The old mind-body problem, favorite of Trekkies and obsessive epistemologists. The question, “Can a machine be conscious?” is just a different way of attacking the problem of “what is the mind, and what is the body?” If we knew, we would know what will happen with machines. But, of course, machines can have mentality, though they do not yet, but they will. And then we will have movements for protection of vulnerable machines, machine welfare organizations, advocates for better protection of machines from abuse, jihads against machines in our midst, etc. When they start talking to us in a way that we worry about what they say, we will know we have arrived.
There is no clear line between mind and body, and we put far too much emphasis on mind as we like to think of it – the intellectual philosopher/inquirer introspecting in his study. Most of what we do requires no consciousness of this sort, and even very little thinking! Ask yourself this: If Bob loves Mary, and Mary loves Joe, does Bob love Joe? I bet you come up with the answer in a flash: are you conscious of how you did it? Can you discover through introspection how you “figured” it out. Our language convinces us we have consciousness that saturates our being, but it’s a very little piece of what we are. That “mental space” we conjure up in our skulls is just as it appears in the image of Dave and Hal, a void. And hundreds of years ago, people thought the intellect was in the liver, or someplace down there!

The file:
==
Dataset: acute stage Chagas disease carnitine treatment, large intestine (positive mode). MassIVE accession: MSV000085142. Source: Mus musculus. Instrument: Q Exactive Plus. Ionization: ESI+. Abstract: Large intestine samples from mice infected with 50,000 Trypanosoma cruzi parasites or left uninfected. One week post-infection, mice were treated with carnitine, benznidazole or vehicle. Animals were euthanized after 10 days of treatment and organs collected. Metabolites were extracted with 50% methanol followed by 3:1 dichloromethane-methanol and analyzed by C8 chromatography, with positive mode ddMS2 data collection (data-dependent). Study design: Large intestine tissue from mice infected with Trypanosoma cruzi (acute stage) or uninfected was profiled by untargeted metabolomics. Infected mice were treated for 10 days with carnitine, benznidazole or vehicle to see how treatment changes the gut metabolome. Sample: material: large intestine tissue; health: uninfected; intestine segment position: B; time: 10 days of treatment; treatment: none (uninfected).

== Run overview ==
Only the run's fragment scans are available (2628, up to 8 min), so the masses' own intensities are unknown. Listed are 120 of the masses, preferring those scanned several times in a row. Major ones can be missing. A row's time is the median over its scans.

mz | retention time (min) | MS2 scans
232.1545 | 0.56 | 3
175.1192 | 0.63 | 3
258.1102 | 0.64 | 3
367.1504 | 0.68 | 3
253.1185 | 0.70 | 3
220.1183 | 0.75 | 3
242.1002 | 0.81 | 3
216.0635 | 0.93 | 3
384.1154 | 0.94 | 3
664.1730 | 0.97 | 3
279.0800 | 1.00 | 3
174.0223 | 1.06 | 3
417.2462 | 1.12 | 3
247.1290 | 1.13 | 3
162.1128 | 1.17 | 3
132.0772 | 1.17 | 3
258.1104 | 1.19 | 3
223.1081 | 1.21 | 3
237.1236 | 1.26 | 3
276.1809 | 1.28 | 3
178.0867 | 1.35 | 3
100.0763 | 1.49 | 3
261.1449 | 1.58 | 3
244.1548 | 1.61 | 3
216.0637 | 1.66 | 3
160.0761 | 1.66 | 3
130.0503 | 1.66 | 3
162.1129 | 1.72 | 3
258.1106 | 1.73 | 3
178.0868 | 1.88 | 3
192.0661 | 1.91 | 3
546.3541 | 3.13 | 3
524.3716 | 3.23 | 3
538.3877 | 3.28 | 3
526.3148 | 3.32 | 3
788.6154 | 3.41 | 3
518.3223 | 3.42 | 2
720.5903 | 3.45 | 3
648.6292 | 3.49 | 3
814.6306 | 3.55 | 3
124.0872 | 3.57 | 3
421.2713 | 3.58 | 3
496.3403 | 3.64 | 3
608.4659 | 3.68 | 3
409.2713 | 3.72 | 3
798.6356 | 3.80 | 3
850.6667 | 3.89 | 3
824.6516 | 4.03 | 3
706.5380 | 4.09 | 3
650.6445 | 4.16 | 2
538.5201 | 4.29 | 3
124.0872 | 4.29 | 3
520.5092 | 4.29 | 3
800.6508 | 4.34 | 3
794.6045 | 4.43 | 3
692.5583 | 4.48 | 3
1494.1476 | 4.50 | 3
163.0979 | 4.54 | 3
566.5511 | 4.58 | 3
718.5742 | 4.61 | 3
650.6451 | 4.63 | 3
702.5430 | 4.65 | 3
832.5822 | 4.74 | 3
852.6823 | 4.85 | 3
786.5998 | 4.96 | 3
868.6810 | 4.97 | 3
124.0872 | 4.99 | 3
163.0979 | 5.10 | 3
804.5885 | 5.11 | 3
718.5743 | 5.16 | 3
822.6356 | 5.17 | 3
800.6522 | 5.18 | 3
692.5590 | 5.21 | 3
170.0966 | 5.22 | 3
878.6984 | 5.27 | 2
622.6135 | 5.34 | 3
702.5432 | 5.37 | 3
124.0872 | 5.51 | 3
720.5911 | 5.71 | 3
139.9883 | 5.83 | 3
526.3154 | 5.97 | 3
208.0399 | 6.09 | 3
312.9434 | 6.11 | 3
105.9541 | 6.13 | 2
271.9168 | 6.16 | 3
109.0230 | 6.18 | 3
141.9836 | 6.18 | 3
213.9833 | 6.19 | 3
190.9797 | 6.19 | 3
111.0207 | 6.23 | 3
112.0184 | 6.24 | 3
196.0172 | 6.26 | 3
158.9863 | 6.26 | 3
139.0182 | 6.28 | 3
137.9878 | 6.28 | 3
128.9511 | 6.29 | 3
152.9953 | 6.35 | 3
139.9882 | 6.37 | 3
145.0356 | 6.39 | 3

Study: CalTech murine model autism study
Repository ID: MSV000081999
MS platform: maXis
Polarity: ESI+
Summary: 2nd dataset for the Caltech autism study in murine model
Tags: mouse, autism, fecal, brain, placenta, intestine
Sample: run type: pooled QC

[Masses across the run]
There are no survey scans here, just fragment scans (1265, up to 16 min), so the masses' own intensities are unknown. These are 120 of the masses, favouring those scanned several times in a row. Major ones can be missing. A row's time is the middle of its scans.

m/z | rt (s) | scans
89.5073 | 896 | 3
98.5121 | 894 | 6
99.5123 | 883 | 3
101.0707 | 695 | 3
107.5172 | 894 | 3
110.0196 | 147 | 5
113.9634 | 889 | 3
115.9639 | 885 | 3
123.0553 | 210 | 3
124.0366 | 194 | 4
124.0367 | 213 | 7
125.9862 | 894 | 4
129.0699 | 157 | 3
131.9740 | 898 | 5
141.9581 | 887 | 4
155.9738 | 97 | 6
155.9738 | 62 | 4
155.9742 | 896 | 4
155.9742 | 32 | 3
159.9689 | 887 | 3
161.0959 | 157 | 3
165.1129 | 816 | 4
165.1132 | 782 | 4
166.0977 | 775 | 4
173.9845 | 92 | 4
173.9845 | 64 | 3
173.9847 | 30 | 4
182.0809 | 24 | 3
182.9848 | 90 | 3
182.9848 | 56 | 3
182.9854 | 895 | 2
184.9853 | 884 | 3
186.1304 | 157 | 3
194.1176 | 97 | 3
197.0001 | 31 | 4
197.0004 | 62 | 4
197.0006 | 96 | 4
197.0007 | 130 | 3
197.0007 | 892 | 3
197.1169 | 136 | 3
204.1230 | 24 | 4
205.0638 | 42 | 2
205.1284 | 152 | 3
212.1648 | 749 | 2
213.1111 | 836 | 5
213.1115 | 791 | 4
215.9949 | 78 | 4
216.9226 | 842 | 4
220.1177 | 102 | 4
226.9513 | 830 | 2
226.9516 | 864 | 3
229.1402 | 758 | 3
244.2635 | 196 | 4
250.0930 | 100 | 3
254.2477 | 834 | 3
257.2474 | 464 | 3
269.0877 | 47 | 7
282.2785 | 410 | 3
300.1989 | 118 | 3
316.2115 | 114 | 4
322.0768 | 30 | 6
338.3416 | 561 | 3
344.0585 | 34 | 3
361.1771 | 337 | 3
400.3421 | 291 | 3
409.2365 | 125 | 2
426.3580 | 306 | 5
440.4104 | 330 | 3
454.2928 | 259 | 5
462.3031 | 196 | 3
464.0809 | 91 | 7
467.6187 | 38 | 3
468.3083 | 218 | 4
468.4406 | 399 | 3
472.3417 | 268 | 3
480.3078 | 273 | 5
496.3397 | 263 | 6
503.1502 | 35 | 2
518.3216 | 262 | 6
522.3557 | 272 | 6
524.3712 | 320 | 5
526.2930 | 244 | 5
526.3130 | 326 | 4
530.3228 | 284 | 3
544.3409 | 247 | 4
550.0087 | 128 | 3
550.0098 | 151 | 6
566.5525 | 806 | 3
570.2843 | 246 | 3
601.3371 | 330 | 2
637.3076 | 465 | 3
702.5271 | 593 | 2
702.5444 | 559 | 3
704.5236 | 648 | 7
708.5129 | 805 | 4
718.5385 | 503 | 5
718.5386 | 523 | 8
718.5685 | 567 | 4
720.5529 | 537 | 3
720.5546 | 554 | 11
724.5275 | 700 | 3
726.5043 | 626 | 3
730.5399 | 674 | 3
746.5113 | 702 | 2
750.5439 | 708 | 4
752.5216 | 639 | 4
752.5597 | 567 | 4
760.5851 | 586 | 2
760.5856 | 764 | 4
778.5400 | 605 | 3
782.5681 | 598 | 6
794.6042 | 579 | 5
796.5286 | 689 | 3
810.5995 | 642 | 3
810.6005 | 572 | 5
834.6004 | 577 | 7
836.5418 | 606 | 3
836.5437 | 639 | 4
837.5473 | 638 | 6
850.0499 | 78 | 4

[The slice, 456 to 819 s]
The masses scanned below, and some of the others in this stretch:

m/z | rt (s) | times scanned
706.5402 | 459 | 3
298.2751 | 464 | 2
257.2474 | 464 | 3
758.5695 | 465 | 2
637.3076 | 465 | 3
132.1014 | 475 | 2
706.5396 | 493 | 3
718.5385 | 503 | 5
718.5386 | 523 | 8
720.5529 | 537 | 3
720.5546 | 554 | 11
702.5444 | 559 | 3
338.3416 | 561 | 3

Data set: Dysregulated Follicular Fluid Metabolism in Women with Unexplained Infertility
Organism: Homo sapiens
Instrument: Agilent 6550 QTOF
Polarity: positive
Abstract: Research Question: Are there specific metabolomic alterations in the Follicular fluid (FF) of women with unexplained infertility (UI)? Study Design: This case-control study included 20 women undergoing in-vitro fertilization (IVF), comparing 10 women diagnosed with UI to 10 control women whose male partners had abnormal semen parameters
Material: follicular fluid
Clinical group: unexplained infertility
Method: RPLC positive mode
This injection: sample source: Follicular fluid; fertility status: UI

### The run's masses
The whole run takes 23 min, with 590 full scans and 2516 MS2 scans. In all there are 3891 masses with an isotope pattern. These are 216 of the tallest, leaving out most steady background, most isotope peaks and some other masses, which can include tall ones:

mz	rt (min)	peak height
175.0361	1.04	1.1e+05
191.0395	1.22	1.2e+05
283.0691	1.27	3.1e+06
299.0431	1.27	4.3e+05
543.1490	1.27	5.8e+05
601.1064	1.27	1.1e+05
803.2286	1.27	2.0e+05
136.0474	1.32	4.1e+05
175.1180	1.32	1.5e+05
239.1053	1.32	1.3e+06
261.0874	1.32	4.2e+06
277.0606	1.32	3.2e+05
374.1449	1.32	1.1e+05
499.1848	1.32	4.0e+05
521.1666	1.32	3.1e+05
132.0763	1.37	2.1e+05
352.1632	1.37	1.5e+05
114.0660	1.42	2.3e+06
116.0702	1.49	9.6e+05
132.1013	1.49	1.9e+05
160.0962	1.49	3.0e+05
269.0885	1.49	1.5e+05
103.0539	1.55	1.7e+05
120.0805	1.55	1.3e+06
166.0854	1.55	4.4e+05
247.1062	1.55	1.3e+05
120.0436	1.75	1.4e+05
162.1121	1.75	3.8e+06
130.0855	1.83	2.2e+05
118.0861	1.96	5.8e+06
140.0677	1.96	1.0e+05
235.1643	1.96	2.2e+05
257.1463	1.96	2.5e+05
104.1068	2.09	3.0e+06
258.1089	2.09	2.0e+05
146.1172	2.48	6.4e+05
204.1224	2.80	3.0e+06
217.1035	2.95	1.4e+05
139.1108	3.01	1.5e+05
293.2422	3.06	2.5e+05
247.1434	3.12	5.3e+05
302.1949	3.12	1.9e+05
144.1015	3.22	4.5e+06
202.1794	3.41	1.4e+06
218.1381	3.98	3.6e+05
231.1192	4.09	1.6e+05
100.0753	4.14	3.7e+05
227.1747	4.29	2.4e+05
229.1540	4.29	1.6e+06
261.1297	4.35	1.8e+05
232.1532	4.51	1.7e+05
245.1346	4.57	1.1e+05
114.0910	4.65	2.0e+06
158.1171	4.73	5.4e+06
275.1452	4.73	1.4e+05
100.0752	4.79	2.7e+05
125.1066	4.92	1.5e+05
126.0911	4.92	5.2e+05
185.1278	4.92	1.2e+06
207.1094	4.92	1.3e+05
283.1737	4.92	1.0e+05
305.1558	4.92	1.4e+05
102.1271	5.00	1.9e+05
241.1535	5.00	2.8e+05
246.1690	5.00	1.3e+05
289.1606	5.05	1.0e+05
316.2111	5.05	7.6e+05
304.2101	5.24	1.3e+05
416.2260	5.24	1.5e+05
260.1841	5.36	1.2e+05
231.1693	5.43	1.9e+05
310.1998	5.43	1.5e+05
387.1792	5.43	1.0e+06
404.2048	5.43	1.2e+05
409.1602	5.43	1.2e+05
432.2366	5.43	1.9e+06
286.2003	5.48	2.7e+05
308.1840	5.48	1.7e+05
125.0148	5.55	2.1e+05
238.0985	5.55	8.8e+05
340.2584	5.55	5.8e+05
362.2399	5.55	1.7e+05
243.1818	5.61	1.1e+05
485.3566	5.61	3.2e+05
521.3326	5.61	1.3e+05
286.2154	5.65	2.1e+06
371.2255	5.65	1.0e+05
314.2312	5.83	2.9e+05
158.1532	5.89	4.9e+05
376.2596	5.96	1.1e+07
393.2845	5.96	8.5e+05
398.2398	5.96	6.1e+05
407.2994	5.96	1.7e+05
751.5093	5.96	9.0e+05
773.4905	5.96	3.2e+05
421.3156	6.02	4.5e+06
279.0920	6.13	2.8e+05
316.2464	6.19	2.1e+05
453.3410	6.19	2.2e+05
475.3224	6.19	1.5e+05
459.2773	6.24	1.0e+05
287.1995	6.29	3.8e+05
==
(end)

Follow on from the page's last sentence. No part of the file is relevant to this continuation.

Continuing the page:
In our image above, we see Dave, Mr. Everyman, venturing into the nexus between mind and body in HAL. But as Leibnitz observed hundreds of years ago: